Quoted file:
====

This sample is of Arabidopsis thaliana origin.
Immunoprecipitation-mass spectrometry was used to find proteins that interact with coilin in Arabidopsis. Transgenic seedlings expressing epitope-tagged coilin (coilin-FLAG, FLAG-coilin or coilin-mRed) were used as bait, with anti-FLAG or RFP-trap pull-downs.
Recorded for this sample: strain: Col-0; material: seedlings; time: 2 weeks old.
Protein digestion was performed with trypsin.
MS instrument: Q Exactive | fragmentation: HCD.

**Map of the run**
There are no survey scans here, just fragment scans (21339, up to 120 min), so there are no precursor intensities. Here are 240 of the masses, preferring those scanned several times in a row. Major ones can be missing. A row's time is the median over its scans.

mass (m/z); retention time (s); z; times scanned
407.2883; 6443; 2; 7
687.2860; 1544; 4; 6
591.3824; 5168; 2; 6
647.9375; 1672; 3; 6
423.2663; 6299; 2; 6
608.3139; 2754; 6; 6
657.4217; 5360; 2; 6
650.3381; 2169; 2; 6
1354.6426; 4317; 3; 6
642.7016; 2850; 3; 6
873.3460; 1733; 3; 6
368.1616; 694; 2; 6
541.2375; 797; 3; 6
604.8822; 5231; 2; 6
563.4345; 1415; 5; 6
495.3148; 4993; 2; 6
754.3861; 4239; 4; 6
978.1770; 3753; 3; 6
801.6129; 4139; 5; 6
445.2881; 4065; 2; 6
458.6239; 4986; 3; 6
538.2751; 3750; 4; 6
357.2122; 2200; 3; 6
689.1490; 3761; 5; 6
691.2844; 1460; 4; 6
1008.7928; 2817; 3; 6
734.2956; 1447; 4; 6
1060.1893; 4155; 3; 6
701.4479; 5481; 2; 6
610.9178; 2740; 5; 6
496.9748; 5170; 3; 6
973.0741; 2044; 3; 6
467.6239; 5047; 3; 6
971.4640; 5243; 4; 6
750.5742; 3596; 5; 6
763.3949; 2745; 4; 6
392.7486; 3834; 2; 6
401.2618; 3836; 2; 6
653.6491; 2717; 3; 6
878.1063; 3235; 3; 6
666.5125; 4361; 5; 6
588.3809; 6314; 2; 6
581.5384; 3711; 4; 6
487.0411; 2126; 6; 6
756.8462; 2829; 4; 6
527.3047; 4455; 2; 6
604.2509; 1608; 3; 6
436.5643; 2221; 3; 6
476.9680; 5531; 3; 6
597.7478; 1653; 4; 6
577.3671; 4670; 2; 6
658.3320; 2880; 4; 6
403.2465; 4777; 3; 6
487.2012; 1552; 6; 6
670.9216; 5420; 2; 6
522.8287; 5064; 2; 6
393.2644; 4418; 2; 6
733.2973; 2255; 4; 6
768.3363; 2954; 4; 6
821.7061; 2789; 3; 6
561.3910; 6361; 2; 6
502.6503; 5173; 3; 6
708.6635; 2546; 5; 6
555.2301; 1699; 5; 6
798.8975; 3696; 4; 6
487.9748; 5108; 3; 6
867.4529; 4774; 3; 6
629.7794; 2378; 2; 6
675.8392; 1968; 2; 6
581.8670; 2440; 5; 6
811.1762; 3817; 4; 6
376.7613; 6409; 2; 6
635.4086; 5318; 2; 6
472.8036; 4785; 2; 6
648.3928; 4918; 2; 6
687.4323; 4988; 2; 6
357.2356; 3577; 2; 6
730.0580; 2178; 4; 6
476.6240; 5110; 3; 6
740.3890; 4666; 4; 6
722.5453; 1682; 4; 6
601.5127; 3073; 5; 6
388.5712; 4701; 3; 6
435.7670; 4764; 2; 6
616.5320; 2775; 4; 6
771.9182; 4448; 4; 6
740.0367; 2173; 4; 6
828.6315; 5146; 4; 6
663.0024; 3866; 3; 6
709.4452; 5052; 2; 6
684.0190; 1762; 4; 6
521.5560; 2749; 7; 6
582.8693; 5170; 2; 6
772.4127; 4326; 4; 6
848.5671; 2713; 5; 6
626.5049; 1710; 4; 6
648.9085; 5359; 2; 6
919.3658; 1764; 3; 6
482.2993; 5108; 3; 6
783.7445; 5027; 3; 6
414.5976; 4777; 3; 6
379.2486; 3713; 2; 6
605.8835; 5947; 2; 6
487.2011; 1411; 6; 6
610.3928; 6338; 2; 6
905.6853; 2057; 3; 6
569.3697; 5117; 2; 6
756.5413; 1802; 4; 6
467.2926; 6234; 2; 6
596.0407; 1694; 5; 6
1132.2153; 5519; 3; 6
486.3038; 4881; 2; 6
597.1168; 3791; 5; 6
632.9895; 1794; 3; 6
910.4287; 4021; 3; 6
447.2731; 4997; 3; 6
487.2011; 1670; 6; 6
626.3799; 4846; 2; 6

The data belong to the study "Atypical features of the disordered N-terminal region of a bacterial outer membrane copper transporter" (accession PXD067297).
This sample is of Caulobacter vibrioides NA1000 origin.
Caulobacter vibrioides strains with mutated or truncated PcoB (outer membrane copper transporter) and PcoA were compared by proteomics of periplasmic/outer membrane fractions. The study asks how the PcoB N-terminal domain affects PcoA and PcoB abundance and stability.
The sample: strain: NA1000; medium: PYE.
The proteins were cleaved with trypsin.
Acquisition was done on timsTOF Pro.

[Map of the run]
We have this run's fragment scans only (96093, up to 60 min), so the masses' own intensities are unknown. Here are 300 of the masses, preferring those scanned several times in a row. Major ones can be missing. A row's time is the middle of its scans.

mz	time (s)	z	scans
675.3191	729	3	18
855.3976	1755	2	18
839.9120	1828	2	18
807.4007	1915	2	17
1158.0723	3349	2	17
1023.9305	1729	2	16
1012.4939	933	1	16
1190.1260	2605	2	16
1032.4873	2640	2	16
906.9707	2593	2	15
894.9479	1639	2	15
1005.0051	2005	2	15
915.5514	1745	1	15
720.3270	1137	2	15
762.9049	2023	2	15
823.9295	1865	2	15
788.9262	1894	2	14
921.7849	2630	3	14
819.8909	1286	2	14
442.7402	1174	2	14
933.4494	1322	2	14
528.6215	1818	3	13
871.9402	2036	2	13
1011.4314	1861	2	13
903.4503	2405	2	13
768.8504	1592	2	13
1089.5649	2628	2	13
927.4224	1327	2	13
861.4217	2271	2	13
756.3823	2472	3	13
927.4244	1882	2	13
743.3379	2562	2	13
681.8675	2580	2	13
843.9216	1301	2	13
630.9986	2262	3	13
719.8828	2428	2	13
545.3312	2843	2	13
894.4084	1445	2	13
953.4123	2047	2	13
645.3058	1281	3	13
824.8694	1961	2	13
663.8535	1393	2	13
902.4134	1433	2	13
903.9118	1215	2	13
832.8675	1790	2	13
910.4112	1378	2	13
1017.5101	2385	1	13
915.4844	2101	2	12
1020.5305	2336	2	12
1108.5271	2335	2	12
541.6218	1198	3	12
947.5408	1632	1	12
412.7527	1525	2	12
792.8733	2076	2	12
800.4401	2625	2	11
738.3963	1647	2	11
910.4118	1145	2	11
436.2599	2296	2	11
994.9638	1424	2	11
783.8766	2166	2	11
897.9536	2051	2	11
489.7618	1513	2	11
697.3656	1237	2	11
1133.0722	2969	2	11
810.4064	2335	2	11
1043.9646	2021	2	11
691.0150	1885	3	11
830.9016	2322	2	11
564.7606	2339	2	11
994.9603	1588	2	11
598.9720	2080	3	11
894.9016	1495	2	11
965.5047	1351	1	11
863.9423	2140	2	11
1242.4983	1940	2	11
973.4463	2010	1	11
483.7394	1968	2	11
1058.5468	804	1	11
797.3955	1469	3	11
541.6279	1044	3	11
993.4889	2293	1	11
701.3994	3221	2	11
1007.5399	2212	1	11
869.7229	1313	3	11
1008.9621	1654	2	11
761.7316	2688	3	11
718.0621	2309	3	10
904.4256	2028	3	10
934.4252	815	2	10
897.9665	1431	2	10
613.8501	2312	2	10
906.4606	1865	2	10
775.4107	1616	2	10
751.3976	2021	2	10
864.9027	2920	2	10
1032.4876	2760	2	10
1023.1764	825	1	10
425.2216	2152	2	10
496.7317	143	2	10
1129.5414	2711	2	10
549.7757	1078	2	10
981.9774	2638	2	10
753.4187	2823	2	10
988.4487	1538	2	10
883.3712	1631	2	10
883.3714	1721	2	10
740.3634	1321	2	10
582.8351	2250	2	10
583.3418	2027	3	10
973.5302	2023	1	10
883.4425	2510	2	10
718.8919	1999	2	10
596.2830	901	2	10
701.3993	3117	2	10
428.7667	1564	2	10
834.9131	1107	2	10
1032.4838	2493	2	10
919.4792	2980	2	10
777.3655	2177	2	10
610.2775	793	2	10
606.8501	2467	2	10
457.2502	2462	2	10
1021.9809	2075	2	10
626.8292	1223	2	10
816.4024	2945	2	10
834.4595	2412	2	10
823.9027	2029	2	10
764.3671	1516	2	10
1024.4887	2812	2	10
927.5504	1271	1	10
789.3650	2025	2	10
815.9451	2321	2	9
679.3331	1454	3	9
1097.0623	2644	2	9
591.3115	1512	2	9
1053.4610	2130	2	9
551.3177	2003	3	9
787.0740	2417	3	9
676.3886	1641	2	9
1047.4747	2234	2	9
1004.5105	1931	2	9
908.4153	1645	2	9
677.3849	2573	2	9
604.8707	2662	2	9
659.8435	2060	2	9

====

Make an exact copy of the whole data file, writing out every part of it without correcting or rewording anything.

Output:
This sample is of Arabidopsis thaliana origin.
Immunoprecipitation-mass spectrometry was used to find proteins that interact with coilin in Arabidopsis. Transgenic seedlings expressing epitope-tagged coilin (coilin-FLAG, FLAG-coilin or coilin-mRed) were used as bait, with anti-FLAG or RFP-trap pull-downs.
Recorded for this sample: strain: Col-0; material: seedlings; time: 2 weeks old.
Protein digestion was performed with trypsin.
MS instrument: Q Exactive | fragmentation: HCD.

**Map of the run**
There are no survey scans here, just fragment scans (21339, up to 120 min), so there are no precursor intensities. Here are 240 of the masses, preferring those scanned several times in a row. Major ones can be missing. A row's time is the median over its scans.

mass (m/z); retention time (s); z; times scanned
407.2883; 6443; 2; 7
687.2860; 1544; 4; 6
591.3824; 5168; 2; 6
647.9375; 1672; 3; 6
423.2663; 6299; 2; 6
608.3139; 2754; 6; 6
657.4217; 5360; 2; 6
650.3381; 2169; 2; 6
1354.6426; 4317; 3; 6
642.7016; 2850; 3; 6
873.3460; 1733; 3; 6
368.1616; 694; 2; 6
541.2375; 797; 3; 6
604.8822; 5231; 2; 6
563.4345; 1415; 5; 6
495.3148; 4993; 2; 6
754.3861; 4239; 4; 6
978.1770; 3753; 3; 6
801.6129; 4139; 5; 6
445.2881; 4065; 2; 6
458.6239; 4986; 3; 6
538.2751; 3750; 4; 6
357.2122; 2200; 3; 6
689.1490; 3761; 5; 6
691.2844; 1460; 4; 6
1008.7928; 2817; 3; 6
734.2956; 1447; 4; 6
1060.1893; 4155; 3; 6
701.4479; 5481; 2; 6
610.9178; 2740; 5; 6
496.9748; 5170; 3; 6
973.0741; 2044; 3; 6
467.6239; 5047; 3; 6
971.4640; 5243; 4; 6
750.5742; 3596; 5; 6
763.3949; 2745; 4; 6
392.7486; 3834; 2; 6
401.2618; 3836; 2; 6
653.6491; 2717; 3; 6
878.1063; 3235; 3; 6
666.5125; 4361; 5; 6
588.3809; 6314; 2; 6
581.5384; 3711; 4; 6
487.0411; 2126; 6; 6
756.8462; 2829; 4; 6
527.3047; 4455; 2; 6
604.2509; 1608; 3; 6
436.5643; 2221; 3; 6
476.9680; 5531; 3; 6
597.7478; 1653; 4; 6
577.3671; 4670; 2; 6
658.3320; 2880; 4; 6
403.2465; 4777; 3; 6
487.2012; 1552; 6; 6
670.9216; 5420; 2; 6
522.8287; 5064; 2; 6
393.2644; 4418; 2; 6
733.2973; 2255; 4; 6
768.3363; 2954; 4; 6
821.7061; 2789; 3; 6
561.3910; 6361; 2; 6
502.6503; 5173; 3; 6
708.6635; 2546; 5; 6
555.2301; 1699; 5; 6
798.8975; 3696; 4; 6
487.9748; 5108; 3; 6
867.4529; 4774; 3; 6
629.7794; 2378; 2; 6
675.8392; 1968; 2; 6
581.8670; 2440; 5; 6
811.1762; 3817; 4; 6
376.7613; 6409; 2; 6
635.4086; 5318; 2; 6
472.8036; 4785; 2; 6
648.3928; 4918; 2; 6
687.4323; 4988; 2; 6
357.2356; 3577; 2; 6
730.0580; 2178; 4; 6
476.6240; 5110; 3; 6
740.3890; 4666; 4; 6
722.5453; 1682; 4; 6
601.5127; 3073; 5; 6
388.5712; 4701; 3; 6
435.7670; 4764; 2; 6
616.5320; 2775; 4; 6
771.9182; 4448; 4; 6
740.0367; 2173; 4; 6
828.6315; 5146; 4; 6
663.0024; 3866; 3; 6
709.4452; 5052; 2; 6
684.0190; 1762; 4; 6
521.5560; 2749; 7; 6
582.8693; 5170; 2; 6
772.4127; 4326; 4; 6
848.5671; 2713; 5; 6
626.5049; 1710; 4; 6
648.9085; 5359; 2; 6
919.3658; 1764; 3; 6
482.2993; 5108; 3; 6
783.7445; 5027; 3; 6
414.5976; 4777; 3; 6
379.2486; 3713; 2; 6
605.8835; 5947; 2; 6
487.2011; 1411; 6; 6
610.3928; 6338; 2; 6
905.6853; 2057; 3; 6
569.3697; 5117; 2; 6
756.5413; 1802; 4; 6
467.2926; 6234; 2; 6
596.0407; 1694; 5; 6
1132.2153; 5519; 3; 6
486.3038; 4881; 2; 6
597.1168; 3791; 5; 6
632.9895; 1794; 3; 6
910.4287; 4021; 3; 6
447.2731; 4997; 3; 6
487.2011; 1670; 6; 6
626.3799; 4846; 2; 6

The data belong to the study "Atypical features of the disordered N-terminal region of a bacterial outer membrane copper transporter" (accession PXD067297).
This sample is of Caulobacter vibrioides NA1000 origin.
Caulobacter vibrioides strains with mutated or truncated PcoB (outer membrane copper transporter) and PcoA were compared by proteomics of periplasmic/outer membrane fractions. The study asks how the PcoB N-terminal domain affects PcoA and PcoB abundance and stability.
The sample: strain: NA1000; medium: PYE.
The proteins were cleaved with trypsin.
Acquisition was done on timsTOF Pro.

[Map of the run]
We have this run's fragment scans only (96093, up to 60 min), so the masses' own intensities are unknown. Here are 300 of the masses, preferring those scanned several times in a row. Major ones can be missing. A row's time is the middle of its scans.

mz	time (s)	z	scans
675.3191	729	3	18
855.3976	1755	2	18
839.9120	1828	2	18
807.4007	1915	2	17
1158.0723	3349	2	17
1023.9305	1729	2	16
1012.4939	933	1	16
1190.1260	2605	2	16
1032.4873	2640	2	16
906.9707	2593	2	15
894.9479	1639	2	15
1005.0051	2005	2	15
915.5514	1745	1	15
720.3270	1137	2	15
762.9049	2023	2	15
823.9295	1865	2	15
788.9262	1894	2	14
921.7849	2630	3	14
819.8909	1286	2	14
442.7402	1174	2	14
933.4494	1322	2	14
528.6215	1818	3	13
871.9402	2036	2	13
1011.4314	1861	2	13
903.4503	2405	2	13
768.8504	1592	2	13
1089.5649	2628	2	13
927.4224	1327	2	13
861.4217	2271	2	13
756.3823	2472	3	13
927.4244	1882	2	13
743.3379	2562	2	13
681.8675	2580	2	13
843.9216	1301	2	13
630.9986	2262	3	13
719.8828	2428	2	13
545.3312	2843	2	13
894.4084	1445	2	13
953.4123	2047	2	13
645.3058	1281	3	13
824.8694	1961	2	13
663.8535	1393	2	13
902.4134	1433	2	13
903.9118	1215	2	13
832.8675	1790	2	13
910.4112	1378	2	13
1017.5101	2385	1	13
915.4844	2101	2	12
1020.5305	2336	2	12
1108.5271	2335	2	12
541.6218	1198	3	12
947.5408	1632	1	12
412.7527	1525	2	12
792.8733	2076	2	12
800.4401	2625	2	11
738.3963	1647	2	11
910.4118	1145	2	11
436.2599	2296	2	11
994.9638	1424	2	11
783.8766	2166	2	11
897.9536	2051	2	11
489.7618	1513	2	11
697.3656	1237	2	11
1133.0722	2969	2	11
810.4064	2335	2	11
1043.9646	2021	2	11
691.0150	1885	3	11
830.9016	2322	2	11
564.7606	2339	2	11
994.9603	1588	2	11
598.9720	2080	3	11
894.9016	1495	2	11
965.5047	1351	1	11
863.9423	2140	2	11
1242.4983	1940	2	11
973.4463	2010	1	11
483.7394	1968	2	11
1058.5468	804	1	11
797.3955	1469	3	11
541.6279	1044	3	11
993.4889	2293	1	11
701.3994	3221	2	11
1007.5399	2212	1	11
869.7229	1313	3	11
1008.9621	1654	2	11
761.7316	2688	3	11
718.0621	2309	3	10
904.4256	2028	3	10
934.4252	815	2	10
897.9665	1431	2	10
613.8501	2312	2	10
906.4606	1865	2	10
775.4107	1616	2	10
751.3976	2021	2	10
864.9027	2920	2	10
1032.4876	2760	2	10
1023.1764	825	1	10
425.2216	2152	2	10
496.7317	143	2	10
1129.5414	2711	2	10
549.7757	1078	2	10
981.9774	2638	2	10
753.4187	2823	2	10
988.4487	1538	2	10
883.3712	1631	2	10
883.3714	1721	2	10
740.3634	1321	2	10
582.8351	2250	2	10
583.3418	2027	3	10
973.5302	2023	1	10
883.4425	2510	2	10
718.8919	1999	2	10
596.2830	901	2	10
701.3993	3117	2	10
428.7667	1564	2	10
834.9131	1107	2	10
1032.4838	2493	2	10
919.4792	2980	2	10
777.3655	2177	2	10
610.2775	793	2	10
606.8501	2467	2	10
457.2502	2462	2	10
1021.9809	2075	2	10
626.8292	1223	2	10
816.4024	2945	2	10
834.4595	2412	2	10
823.9027	2029	2	10
764.3671	1516	2	10
1024.4887	2812	2	10
927.5504	1271	1	10
789.3650	2025	2	10
815.9451	2321	2	9
679.3331	1454	3	9
1097.0623	2644	2	9
591.3115	1512	2	9
1053.4610	2130	2	9
551.3177	2003	3	9
787.0740	2417	3	9
676.3886	1641	2	9
1047.4747	2234	2	9
1004.5105	1931	2	9
908.4153	1645	2	9
677.3849	2573	2	9
604.8707	2662	2	9
659.8435	2060	2	9